Step two in the logic process was that responding to comments takes up precious blogging minutes (you know, those stolen moments when one isn’t earning a living, spending time with loved ones, sleeping, or knitting.) The writer of a post might respond to comments, using up time that would otherwise have been spent on the purpose of the blog.
Various readers have mused that the no-comment policy at Montana Headlines is perhaps an example of conservatives not being open-minded. It is a valid criticism, albeit one that Montana Headlines was prepared to accept for the sake of concentrating on the posts themselves.
It seems, though, that having a blog and not allowing any comments is poor internet manners (SORT OF LIKE SHOUTING). Until someone politely points out the faux pas, though, bad manners can go uncorrected.
Ed Kemmick, in his recent kind mention of this blog, did just that, for which thanks are in order.
So this blog is now open for comments on a trial basis, with "riff and/or raff" welcome. Things will get re-evaluated in roughly a month regarding whether the initial instinct was actually the right one after all.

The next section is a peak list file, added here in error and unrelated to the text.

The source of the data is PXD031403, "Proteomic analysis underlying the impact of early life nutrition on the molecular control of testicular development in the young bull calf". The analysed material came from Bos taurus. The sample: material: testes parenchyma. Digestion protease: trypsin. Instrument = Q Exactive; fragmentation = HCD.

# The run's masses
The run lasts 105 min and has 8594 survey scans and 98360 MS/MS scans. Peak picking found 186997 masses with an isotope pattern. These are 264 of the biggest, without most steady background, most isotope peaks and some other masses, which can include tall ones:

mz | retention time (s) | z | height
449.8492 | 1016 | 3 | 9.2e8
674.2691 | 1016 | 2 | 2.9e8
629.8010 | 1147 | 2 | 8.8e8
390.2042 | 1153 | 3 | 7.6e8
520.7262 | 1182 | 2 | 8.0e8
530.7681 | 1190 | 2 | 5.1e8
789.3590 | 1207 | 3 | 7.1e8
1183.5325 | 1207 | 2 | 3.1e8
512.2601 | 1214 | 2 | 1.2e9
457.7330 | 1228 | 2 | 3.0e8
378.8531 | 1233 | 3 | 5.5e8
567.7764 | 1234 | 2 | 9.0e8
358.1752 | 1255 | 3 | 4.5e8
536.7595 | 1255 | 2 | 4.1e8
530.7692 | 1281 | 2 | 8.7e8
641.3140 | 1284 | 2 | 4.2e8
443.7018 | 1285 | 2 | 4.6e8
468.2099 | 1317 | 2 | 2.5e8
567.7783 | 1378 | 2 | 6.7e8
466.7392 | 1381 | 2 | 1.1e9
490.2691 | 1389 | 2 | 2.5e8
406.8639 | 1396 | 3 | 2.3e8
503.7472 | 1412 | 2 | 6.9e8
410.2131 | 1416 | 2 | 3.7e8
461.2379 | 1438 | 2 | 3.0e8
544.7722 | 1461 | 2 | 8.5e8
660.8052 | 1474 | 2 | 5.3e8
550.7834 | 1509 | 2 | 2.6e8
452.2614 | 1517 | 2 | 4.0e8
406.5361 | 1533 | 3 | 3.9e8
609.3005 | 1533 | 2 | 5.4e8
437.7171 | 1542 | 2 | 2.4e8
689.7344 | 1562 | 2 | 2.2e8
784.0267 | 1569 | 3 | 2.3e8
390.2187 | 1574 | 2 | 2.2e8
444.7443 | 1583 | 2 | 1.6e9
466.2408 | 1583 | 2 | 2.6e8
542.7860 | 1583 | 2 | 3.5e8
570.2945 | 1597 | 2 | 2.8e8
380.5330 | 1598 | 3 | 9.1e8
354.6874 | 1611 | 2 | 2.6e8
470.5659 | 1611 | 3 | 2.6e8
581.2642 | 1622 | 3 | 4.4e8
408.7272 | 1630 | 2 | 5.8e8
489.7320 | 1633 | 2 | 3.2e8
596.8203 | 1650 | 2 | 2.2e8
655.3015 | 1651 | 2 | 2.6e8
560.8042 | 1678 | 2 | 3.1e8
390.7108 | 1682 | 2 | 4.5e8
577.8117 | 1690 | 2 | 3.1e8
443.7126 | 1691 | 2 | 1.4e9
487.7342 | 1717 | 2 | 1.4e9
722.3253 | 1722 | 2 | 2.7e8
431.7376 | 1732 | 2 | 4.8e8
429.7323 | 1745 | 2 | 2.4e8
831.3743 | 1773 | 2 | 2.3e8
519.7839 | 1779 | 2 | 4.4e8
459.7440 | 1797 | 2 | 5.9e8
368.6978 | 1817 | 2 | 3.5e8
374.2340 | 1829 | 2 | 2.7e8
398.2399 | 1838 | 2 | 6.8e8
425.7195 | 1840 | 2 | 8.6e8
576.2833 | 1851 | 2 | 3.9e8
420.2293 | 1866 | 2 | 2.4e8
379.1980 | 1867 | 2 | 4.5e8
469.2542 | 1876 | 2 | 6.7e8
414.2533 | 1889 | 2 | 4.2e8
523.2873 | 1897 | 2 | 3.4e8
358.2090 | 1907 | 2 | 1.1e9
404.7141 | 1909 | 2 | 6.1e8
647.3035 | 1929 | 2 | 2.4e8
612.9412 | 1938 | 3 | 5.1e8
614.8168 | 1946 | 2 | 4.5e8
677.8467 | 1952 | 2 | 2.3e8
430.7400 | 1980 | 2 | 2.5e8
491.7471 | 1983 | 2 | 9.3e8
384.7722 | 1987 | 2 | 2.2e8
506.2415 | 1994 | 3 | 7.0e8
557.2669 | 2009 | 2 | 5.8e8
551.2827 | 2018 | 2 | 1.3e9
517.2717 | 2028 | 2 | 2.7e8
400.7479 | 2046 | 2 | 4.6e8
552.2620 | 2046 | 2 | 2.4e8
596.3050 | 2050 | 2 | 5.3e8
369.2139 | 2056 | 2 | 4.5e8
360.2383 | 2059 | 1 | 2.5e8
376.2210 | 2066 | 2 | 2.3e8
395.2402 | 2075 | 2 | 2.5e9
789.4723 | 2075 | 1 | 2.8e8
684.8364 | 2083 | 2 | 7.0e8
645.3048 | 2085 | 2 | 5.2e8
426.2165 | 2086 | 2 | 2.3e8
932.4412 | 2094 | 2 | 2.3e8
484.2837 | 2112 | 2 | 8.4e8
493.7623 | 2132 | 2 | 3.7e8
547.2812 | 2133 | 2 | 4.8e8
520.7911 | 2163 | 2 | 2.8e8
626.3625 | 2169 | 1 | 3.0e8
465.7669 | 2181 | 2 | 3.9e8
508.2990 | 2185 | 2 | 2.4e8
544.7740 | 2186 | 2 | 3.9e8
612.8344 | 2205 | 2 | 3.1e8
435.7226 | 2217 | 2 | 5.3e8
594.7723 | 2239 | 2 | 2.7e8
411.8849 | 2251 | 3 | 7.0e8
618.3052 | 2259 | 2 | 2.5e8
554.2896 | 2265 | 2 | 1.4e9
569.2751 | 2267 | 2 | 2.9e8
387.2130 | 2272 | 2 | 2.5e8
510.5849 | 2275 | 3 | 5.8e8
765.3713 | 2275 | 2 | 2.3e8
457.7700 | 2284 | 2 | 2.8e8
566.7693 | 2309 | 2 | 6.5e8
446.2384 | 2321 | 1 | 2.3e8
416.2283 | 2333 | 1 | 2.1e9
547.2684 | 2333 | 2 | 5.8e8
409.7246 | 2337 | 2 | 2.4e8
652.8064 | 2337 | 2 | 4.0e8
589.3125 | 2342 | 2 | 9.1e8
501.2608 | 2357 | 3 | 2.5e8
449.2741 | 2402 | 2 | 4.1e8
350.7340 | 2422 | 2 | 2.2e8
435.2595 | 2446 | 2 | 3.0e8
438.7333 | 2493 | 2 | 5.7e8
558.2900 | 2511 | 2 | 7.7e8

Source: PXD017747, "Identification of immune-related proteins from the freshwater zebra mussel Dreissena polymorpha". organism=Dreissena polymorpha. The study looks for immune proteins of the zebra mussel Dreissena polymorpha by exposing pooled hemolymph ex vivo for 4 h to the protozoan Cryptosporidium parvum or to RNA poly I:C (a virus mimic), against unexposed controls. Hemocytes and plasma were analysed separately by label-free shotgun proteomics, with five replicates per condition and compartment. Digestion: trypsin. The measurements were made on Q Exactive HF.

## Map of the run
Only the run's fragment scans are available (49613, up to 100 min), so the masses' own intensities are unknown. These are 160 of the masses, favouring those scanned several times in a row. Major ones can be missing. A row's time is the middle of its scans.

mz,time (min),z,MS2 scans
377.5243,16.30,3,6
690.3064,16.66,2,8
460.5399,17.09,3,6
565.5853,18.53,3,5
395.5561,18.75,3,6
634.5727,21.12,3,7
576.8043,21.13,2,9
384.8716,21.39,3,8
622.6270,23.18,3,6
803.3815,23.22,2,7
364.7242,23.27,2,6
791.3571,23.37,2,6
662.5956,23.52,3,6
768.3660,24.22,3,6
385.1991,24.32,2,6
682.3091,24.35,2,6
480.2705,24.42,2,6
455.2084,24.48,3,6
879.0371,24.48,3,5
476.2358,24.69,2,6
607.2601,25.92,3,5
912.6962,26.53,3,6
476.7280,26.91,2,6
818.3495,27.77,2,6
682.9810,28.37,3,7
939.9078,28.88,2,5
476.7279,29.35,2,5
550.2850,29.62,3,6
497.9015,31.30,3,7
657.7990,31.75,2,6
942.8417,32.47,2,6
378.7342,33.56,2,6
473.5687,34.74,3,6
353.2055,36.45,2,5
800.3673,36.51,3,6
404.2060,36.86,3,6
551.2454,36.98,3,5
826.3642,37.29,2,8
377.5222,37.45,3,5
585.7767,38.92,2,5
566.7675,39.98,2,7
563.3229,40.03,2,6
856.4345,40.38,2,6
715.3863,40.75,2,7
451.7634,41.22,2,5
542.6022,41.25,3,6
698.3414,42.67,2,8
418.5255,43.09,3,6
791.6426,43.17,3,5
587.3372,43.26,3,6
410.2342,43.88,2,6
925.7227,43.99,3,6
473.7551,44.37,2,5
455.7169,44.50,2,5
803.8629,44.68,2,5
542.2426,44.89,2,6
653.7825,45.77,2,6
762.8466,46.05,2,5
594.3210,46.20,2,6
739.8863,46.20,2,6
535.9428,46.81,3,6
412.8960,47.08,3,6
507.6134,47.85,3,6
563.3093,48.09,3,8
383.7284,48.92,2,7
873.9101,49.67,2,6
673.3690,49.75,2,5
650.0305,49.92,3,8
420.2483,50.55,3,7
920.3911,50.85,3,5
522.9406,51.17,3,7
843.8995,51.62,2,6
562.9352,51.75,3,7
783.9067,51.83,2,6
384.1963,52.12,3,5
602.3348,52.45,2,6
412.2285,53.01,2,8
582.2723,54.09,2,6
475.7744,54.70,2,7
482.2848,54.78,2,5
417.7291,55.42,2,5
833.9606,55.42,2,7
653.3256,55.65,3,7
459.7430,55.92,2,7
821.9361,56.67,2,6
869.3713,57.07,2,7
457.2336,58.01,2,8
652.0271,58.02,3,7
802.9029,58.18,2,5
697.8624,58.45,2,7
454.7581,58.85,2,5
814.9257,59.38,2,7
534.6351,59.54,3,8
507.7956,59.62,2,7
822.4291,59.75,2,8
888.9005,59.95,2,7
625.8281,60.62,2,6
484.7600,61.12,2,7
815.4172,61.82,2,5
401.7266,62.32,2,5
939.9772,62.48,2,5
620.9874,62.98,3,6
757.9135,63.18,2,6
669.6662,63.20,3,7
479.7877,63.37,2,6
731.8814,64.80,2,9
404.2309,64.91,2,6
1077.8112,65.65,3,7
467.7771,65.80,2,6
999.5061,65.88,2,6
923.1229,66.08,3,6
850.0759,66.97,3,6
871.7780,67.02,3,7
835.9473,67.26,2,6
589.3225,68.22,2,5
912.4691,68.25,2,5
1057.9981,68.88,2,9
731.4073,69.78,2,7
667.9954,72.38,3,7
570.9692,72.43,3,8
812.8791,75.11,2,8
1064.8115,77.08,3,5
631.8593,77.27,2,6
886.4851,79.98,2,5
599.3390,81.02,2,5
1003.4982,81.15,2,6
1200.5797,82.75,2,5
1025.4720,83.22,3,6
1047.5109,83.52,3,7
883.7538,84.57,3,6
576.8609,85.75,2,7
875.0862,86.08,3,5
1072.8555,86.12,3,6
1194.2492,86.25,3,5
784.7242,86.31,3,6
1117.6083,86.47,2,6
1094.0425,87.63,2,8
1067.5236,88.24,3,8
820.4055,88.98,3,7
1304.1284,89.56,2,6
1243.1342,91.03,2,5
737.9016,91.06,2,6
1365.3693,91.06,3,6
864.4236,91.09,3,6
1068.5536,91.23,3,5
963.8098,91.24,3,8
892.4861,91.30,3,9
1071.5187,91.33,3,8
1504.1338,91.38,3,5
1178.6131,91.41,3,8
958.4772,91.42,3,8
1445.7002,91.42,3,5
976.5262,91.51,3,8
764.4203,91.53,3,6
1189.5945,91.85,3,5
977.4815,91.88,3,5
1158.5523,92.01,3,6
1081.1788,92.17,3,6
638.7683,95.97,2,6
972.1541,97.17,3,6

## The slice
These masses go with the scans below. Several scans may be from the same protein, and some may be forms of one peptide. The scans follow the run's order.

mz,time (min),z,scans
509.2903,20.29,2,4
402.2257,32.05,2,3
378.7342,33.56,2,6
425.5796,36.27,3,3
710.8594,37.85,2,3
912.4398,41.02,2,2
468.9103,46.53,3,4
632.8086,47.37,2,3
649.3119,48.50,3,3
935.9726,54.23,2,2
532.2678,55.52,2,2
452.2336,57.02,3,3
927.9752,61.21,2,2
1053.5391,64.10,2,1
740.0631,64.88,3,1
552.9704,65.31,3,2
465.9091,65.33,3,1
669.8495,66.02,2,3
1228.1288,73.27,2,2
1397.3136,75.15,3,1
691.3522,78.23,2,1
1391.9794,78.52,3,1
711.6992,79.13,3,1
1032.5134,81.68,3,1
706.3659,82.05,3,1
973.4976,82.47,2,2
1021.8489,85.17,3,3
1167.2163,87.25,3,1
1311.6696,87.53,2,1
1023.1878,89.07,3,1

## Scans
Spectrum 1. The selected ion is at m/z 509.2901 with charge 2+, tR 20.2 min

One caveat: if a comment is one which, if spoken, would gain an invitation to exit a polite social gathering hosted by a Montana Headlines grandmother, it will vanish into the ether of the net.
On an unrelated note, some readers have pointed out that Montana Headlines hasn’t sufficiently delivered on its promise to critique the Gazette's fairness. The original plan was to post only occasionally, when a Gazette headline or editorial (i.e. the parts that are nearly as anonymously written as is Montana Headlines) seemed particularly unfair, leaving no choice but either to throw the paper at one’s guiltless dog… or to blog.
But since the never-ending circus of Montana politics has caused posting to be daily, referencing virtually every major newspaper in Montana as well as a number of national publications, Gazette-bias posts have been the exception rather than the rule.
A more accurate subheading for the blog’s title and a more telling description is being considered, but as is well-known, change is painful for conservatives. On the other hand, to paraphrase that ur-conservative Edmund Burke, a blog without the means of some change is without the means of its conservation. So look for further micro-evolution on this site.